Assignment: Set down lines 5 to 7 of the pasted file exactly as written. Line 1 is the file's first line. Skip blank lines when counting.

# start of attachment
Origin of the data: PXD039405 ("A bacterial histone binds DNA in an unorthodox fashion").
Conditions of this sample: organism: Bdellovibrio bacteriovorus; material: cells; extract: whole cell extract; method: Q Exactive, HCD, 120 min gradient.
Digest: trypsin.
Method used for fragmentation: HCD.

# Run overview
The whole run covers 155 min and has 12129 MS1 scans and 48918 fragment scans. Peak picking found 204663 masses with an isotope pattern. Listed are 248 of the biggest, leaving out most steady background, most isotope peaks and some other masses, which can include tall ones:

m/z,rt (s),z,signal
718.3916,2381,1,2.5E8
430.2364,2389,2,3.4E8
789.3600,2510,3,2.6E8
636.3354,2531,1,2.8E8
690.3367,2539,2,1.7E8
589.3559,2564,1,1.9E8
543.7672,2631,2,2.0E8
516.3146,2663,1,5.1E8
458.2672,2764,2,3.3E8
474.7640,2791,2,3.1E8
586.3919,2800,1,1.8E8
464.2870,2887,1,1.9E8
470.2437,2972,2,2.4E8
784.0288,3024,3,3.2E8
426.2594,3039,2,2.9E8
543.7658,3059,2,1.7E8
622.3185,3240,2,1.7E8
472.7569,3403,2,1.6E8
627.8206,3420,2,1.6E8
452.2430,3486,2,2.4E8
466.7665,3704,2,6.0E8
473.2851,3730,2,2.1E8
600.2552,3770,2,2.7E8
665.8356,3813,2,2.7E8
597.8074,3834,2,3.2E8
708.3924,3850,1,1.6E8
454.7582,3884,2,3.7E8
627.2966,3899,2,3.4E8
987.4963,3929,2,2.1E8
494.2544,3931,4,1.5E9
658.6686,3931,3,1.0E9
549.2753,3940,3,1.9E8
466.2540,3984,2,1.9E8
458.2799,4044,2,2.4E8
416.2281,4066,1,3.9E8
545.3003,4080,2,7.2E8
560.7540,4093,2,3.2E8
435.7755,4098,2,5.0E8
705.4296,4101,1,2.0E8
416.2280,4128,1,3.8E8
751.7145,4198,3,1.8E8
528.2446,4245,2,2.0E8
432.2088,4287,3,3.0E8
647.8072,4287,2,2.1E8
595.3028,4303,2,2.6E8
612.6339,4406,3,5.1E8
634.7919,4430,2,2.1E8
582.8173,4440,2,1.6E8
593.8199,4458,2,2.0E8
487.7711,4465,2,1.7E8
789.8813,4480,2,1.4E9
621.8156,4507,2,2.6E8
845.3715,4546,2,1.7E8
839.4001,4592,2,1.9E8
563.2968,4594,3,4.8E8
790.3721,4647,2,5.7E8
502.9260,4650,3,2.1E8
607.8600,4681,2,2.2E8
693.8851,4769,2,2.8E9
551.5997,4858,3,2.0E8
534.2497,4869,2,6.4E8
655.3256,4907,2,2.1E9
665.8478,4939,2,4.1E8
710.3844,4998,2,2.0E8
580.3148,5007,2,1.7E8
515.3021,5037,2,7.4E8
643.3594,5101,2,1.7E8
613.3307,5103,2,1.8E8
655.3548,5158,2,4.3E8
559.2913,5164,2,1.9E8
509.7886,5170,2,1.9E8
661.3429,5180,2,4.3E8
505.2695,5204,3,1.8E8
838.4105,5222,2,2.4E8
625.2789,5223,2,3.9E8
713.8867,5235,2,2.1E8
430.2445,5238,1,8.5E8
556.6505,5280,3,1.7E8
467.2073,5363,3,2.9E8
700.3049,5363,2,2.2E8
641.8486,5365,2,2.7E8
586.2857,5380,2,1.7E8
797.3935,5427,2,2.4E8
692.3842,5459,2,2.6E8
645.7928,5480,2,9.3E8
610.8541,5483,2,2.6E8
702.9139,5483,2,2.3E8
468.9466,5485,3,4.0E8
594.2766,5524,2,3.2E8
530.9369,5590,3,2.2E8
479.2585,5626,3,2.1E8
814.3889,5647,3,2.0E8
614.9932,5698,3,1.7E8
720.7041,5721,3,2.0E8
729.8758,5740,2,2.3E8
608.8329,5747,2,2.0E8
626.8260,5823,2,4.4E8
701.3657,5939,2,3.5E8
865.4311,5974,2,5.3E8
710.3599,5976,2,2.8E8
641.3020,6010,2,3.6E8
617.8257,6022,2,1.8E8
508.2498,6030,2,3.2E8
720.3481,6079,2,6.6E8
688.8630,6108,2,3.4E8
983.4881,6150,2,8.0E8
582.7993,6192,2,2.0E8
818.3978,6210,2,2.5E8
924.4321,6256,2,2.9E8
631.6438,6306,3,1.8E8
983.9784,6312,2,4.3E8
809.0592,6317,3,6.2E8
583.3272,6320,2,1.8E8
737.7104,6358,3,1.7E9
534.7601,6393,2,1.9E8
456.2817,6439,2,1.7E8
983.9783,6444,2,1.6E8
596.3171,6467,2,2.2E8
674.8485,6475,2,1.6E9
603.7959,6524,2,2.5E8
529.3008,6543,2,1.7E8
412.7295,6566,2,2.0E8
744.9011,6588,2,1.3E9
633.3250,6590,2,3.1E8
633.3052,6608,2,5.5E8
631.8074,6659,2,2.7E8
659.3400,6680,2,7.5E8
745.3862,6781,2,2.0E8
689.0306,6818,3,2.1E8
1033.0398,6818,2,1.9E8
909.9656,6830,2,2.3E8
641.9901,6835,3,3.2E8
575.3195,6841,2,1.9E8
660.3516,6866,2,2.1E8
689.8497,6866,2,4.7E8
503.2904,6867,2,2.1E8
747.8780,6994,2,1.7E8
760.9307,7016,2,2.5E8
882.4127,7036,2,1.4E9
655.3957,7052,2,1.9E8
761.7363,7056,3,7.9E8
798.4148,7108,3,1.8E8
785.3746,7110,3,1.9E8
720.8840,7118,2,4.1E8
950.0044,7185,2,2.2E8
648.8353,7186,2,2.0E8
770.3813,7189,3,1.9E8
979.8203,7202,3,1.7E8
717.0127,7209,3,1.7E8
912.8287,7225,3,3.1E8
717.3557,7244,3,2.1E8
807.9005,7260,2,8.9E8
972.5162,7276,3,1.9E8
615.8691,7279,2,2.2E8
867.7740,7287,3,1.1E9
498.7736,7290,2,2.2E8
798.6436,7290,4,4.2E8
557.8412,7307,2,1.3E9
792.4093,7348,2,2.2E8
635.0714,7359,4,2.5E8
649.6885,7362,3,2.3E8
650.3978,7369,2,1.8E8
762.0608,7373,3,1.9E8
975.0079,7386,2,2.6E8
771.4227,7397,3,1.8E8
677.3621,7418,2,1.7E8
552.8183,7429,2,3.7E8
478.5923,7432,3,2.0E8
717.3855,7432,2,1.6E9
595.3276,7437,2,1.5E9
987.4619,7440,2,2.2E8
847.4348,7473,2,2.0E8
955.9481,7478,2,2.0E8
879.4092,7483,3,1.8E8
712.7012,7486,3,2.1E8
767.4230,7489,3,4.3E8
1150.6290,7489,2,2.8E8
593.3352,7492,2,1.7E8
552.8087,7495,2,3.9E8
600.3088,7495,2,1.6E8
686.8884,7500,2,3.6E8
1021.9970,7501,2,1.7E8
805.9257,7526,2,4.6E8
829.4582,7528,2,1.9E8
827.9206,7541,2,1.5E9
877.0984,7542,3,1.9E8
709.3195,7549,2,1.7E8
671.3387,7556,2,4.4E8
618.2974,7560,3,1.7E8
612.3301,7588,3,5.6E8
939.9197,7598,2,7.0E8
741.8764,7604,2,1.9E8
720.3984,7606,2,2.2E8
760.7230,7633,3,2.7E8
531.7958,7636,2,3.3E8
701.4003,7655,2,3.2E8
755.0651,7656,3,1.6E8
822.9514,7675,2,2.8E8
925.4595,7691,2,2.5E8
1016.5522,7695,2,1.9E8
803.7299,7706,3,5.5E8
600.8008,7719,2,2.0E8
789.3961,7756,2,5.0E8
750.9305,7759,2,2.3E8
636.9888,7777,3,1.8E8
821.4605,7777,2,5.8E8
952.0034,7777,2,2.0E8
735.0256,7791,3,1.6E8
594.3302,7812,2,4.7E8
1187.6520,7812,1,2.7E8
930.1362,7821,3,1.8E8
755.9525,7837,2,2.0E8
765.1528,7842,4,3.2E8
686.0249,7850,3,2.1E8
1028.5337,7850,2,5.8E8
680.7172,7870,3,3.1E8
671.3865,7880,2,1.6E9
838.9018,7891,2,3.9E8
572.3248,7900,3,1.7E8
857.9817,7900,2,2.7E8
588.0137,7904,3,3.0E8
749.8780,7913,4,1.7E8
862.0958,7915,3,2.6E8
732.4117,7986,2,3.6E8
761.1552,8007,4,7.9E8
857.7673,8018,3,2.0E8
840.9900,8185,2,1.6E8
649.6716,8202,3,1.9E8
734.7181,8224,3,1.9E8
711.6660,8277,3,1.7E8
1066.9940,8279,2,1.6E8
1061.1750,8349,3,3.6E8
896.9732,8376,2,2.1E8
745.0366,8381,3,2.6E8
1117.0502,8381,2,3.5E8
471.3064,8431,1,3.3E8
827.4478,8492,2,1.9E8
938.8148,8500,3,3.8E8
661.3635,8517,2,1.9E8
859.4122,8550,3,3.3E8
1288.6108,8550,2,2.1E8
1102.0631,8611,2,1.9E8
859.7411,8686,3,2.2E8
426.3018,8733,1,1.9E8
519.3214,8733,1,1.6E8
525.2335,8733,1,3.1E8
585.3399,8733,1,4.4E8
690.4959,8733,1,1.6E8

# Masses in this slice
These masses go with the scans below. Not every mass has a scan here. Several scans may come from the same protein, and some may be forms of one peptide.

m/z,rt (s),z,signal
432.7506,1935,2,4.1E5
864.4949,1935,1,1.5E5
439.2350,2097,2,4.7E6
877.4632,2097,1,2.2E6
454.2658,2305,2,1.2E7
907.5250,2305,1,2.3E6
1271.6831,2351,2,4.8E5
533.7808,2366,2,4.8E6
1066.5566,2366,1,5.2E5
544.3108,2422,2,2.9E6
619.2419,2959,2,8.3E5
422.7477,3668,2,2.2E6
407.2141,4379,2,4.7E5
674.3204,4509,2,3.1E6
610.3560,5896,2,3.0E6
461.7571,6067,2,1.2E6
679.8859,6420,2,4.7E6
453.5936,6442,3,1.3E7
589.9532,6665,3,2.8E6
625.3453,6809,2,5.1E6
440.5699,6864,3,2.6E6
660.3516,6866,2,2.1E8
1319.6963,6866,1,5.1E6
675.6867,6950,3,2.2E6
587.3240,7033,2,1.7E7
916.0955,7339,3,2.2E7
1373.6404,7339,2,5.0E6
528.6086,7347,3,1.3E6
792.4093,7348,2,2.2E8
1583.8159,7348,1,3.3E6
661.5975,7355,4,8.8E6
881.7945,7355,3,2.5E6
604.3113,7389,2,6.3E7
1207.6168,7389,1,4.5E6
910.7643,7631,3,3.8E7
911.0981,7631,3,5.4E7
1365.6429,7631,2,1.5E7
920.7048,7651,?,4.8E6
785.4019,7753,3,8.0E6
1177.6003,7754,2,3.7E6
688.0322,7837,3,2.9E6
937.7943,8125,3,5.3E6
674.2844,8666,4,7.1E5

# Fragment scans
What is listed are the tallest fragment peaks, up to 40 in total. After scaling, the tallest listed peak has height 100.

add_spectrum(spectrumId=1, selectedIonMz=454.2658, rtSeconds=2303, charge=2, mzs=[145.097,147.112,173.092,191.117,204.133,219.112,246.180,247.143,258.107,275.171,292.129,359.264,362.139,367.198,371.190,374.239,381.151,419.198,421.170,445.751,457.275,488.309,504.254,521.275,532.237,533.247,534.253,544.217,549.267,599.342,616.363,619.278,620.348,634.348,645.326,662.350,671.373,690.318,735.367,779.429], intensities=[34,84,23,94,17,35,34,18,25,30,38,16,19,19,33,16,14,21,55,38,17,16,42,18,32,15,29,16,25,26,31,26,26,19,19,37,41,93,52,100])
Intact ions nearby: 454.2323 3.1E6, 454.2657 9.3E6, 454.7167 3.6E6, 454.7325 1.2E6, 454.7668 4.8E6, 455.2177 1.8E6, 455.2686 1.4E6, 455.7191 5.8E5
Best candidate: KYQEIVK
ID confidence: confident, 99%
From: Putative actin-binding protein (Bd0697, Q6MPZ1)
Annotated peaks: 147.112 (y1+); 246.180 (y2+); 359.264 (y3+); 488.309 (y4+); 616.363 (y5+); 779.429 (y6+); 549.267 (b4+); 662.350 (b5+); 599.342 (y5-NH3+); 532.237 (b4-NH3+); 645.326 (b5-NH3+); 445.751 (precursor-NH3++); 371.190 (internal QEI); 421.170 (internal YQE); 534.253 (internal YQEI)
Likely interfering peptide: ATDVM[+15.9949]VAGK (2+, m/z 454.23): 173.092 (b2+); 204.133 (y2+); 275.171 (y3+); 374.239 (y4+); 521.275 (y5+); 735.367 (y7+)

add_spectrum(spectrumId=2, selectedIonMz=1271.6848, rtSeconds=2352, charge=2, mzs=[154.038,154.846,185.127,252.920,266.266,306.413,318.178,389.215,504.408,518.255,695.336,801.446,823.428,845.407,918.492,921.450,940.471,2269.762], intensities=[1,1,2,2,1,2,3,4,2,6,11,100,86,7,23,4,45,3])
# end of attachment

# Run overview
The whole run covers 155 min and has 12129 MS1 scans and 48918 fragment scans. Peak picking found 204663 masses with an isotope pattern. Listed are 248 of the biggest, leaving out most steady background, most isotope peaks and some other masses, which can include tall ones:

m/z,rt (s),z,signal